Cybercrime and Cyberheists: How The Bad Guys Siphoned $70 Million



"The Internet is the crime scene of the 21st Century,"

–Cyrus R. Vance, Jr., District Attorney for New York County


Here is a brief overview of how the bad guys do it:

  1. Criminals in Eastern Europe send seemingly innocent emails to small businesses and municipalities in the U.S. that are actually phishing emails.
  2. These emails contain the Zeus Trojan malware. Once an employee clicks on an email and infects their PC with           malware.
  3. The malware records the victim’s keystrokes, giving criminals access to account numbers, passwords, and other personal data. This also allows the entire network to be hacked.
  4. The cyber criminals use this data to take over the victim’s bank accounts.
  5. They transfer money to accounts set up by people with fake IDs, called “money mules” - people traveling in the U.S. or in the country on student visas.
  6. The mules keep a percentage, usually about 10%, and transfer the rest out of the country to the cyber criminals.

How cybercriminals steal money

Hacking is the new armed bank robbery, and all that's required for criminals to siphon millions of dollars is the internet. Over one hundred individuals have already been arrested in the U.S., U.K. the Netherlands and Ukraine in connection with this most recent cybercrime. According to the FBI, charges against these "Zeus Trojan" defendants include bank fraud, false use of passports and money laundering among others. Earlier estimations put the damage at around $3 million stolen from U.S. accounts and at least £6 million (about $9.5 million) stolen from U.K. accounts. Upon further investigation that figure is closer to $70 Million.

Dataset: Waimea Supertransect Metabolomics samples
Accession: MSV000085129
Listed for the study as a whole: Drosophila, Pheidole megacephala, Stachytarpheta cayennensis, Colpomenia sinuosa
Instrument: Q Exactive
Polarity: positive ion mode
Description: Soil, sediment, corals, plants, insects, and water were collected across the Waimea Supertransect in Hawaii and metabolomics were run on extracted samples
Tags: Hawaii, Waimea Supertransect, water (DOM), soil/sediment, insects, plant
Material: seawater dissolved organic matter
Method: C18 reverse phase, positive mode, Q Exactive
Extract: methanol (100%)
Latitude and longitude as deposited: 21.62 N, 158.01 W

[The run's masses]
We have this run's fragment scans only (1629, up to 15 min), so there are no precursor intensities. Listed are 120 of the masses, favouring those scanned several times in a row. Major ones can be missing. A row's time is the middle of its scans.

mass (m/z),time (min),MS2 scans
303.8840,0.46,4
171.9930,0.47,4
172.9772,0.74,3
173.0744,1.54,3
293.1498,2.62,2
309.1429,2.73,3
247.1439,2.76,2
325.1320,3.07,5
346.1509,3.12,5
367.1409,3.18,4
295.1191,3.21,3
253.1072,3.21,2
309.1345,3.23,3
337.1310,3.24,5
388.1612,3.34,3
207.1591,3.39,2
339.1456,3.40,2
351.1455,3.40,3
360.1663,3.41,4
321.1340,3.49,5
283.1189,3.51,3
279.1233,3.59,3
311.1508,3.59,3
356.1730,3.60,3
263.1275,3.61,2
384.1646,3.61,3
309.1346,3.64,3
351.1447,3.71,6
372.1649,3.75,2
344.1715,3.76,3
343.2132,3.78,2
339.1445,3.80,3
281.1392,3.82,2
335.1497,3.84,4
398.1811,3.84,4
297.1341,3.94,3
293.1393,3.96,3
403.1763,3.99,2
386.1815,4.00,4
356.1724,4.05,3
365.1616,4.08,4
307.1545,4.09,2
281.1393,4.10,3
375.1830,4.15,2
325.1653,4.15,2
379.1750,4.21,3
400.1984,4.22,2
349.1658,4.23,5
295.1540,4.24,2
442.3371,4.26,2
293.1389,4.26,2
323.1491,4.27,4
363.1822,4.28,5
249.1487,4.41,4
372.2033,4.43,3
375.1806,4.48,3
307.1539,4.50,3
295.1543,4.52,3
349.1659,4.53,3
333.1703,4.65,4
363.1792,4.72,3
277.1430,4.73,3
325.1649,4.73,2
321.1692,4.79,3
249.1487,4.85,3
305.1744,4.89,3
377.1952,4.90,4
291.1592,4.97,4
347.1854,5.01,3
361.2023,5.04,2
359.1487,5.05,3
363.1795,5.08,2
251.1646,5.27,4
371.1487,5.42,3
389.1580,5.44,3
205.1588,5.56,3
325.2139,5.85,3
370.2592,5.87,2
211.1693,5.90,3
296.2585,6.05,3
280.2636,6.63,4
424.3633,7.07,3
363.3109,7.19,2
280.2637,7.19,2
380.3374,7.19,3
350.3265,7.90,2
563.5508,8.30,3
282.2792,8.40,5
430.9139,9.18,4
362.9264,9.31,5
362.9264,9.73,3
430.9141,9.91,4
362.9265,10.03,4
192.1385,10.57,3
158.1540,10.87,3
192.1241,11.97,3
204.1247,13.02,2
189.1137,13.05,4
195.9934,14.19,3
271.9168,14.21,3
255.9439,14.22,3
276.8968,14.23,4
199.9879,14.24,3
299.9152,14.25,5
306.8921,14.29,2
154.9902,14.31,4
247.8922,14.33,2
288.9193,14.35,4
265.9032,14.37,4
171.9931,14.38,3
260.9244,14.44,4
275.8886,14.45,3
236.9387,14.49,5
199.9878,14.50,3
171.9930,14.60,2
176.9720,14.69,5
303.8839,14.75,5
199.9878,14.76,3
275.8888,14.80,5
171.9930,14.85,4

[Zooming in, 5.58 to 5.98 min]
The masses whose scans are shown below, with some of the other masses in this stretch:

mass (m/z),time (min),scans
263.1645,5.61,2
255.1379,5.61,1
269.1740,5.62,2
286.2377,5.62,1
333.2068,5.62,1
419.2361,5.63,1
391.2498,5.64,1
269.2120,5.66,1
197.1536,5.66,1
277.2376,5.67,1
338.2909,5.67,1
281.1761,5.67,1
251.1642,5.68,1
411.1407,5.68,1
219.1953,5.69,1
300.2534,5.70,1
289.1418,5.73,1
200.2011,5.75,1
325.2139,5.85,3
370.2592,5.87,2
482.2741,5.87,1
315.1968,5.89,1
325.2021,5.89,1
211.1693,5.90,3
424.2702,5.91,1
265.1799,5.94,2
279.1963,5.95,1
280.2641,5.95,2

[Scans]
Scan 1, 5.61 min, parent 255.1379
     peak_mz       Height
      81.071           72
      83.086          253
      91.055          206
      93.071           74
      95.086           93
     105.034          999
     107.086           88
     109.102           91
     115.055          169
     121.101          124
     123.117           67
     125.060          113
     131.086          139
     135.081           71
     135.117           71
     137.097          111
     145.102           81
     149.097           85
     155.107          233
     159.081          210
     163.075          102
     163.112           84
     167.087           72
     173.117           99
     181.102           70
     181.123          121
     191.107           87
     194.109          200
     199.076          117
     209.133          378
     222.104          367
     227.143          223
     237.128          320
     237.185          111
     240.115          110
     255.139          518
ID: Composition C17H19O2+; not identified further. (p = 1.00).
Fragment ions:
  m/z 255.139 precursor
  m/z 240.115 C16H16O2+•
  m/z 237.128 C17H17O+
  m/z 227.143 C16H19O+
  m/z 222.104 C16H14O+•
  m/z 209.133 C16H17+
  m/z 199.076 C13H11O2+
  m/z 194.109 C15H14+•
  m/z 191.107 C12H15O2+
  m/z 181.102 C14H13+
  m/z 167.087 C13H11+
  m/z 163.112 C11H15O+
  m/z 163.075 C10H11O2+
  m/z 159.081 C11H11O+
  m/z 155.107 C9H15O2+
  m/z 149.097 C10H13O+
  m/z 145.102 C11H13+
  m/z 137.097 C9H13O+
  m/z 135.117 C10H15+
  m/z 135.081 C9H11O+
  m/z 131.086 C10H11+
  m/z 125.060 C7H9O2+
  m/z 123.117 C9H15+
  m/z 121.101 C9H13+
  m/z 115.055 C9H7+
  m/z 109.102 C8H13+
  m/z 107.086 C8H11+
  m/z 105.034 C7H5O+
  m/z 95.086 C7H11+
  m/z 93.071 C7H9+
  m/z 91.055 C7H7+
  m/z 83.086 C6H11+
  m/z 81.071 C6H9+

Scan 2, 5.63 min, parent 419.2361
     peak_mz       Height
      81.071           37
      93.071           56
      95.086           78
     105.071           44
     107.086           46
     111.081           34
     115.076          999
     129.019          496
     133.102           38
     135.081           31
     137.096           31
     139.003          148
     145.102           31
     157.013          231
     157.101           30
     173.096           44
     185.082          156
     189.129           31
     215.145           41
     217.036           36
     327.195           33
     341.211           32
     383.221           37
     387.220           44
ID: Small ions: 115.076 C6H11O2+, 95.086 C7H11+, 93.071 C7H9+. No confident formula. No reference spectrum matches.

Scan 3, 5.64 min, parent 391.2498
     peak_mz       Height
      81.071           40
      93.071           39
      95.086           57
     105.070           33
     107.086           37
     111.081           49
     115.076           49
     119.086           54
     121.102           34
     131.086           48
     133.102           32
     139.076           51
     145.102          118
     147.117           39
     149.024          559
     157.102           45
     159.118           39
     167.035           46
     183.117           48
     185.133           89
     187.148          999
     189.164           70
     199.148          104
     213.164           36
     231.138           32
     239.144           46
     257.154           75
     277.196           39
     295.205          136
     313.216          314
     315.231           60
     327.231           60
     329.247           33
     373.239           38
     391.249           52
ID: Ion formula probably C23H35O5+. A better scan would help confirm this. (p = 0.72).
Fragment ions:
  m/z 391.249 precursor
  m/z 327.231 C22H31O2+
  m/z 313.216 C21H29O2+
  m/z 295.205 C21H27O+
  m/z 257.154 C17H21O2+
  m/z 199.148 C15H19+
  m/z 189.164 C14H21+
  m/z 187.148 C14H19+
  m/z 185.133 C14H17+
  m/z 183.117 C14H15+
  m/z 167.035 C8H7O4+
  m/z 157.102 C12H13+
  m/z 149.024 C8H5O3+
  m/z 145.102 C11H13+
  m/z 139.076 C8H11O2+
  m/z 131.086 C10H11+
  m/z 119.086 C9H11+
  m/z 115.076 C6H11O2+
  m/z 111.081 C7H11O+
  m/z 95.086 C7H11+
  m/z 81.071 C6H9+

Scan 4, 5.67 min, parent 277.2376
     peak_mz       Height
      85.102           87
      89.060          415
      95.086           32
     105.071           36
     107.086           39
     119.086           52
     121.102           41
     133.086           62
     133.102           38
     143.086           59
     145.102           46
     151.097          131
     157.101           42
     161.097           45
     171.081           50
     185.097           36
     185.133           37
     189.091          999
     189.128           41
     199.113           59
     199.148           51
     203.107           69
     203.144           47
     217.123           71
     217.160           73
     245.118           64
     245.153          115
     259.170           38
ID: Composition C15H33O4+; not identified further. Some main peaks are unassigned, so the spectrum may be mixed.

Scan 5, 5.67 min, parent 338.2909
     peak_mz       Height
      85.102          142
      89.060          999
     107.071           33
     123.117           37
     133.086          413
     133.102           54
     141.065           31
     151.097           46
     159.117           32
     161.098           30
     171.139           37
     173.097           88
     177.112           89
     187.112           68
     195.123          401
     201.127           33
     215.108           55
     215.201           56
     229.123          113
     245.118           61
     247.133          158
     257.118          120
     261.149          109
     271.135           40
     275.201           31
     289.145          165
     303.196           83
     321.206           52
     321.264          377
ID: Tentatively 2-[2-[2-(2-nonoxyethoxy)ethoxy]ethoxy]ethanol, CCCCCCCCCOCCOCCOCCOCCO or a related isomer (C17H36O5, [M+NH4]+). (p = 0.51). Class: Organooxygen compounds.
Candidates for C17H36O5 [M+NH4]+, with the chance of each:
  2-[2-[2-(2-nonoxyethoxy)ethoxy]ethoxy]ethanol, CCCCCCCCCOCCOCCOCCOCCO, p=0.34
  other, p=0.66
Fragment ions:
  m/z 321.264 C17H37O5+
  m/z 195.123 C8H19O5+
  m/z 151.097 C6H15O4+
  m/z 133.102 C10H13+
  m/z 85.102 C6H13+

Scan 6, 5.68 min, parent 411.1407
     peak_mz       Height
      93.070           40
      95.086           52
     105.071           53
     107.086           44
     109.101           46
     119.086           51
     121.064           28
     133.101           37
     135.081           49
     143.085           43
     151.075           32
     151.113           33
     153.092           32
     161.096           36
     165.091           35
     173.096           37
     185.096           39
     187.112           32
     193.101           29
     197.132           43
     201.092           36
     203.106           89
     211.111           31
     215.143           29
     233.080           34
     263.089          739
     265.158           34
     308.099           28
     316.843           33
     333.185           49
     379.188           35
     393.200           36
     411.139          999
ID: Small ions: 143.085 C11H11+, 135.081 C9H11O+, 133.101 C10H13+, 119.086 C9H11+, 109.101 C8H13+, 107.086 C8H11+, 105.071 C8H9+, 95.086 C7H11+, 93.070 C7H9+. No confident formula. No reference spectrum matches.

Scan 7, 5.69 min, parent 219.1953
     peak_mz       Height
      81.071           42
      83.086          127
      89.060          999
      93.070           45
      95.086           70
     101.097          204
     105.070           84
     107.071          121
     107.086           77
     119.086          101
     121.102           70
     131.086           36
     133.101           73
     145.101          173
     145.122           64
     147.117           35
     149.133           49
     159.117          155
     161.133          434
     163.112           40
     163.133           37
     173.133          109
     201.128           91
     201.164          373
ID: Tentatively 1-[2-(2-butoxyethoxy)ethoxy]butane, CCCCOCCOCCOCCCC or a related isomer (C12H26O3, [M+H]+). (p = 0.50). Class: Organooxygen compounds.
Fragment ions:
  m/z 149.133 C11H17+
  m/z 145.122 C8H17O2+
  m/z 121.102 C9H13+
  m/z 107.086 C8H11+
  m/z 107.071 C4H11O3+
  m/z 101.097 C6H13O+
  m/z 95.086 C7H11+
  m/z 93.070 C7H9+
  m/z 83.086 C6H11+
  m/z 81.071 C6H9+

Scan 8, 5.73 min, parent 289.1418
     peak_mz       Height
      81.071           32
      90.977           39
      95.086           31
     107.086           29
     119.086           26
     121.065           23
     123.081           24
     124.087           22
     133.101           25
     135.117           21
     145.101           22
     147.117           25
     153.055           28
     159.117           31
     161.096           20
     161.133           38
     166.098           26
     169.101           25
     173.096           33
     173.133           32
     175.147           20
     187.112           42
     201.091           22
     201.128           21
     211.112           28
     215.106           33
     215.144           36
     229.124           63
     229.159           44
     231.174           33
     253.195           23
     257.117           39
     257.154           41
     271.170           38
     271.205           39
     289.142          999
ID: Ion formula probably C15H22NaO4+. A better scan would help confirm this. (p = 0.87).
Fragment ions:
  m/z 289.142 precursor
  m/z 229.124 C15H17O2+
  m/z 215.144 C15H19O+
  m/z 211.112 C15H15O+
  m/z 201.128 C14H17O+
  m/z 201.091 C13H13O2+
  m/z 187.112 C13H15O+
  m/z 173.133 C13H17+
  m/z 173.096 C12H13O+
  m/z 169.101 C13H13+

This cyberheist exactly follows the steps in the above illustration:

  1. Criminals in Ukraine, Latvia, Estonia, Balarus and Georgia sent phishing emails to an untold amount of victims, including individual citizens and banks themselves. 
  2. Once those emails were clicked, Zeus malware is introduced to the entire network.
  3. The malware allowed criminals to obtain banking usernames and passwords.
  4. The hackers then took over the victims accounts, either moving the money overseas or taking out cash directly.
  5. Money mules in the U.S., U.K. and Ukraine transferred those funds back to the hackers. In this case the mulescharged came from Russia, Moldova, Ukraine, Kazakhstan and Belarus. The U.S. investigation centered around these money mules and that's how many of the criminals were caught. 
  6. The mules kept around 8-10%, transferring the rest back to the criminals in Eastern Europe. 

The Zeus Trojan used in this bank heist is a more sophisticated version of Zeus malware that has been around for at least the last several years. It used to be that cybercriminals could get ahold of the data and use it or sell it, now it allows these criminals to take funds directly from the banks into mule accounts. They are not going to stop there! There is an entire network of hackers and criminals in the black market with their own developers and tech support, constantly improving their methods to continue criminal activity.

Always making sure you think before you click on that email is of the utmost importance, you can really never be too careful. End-user security awareness training is one of the best defenses against these types of attacks. No amount of antivirus protection could have stopped this event, as soon as that email was clicked the victims were infected. 

 

Learn more about what constitutes effective Security Awareness Training on our free whitepaper:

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Topics: KnowBe4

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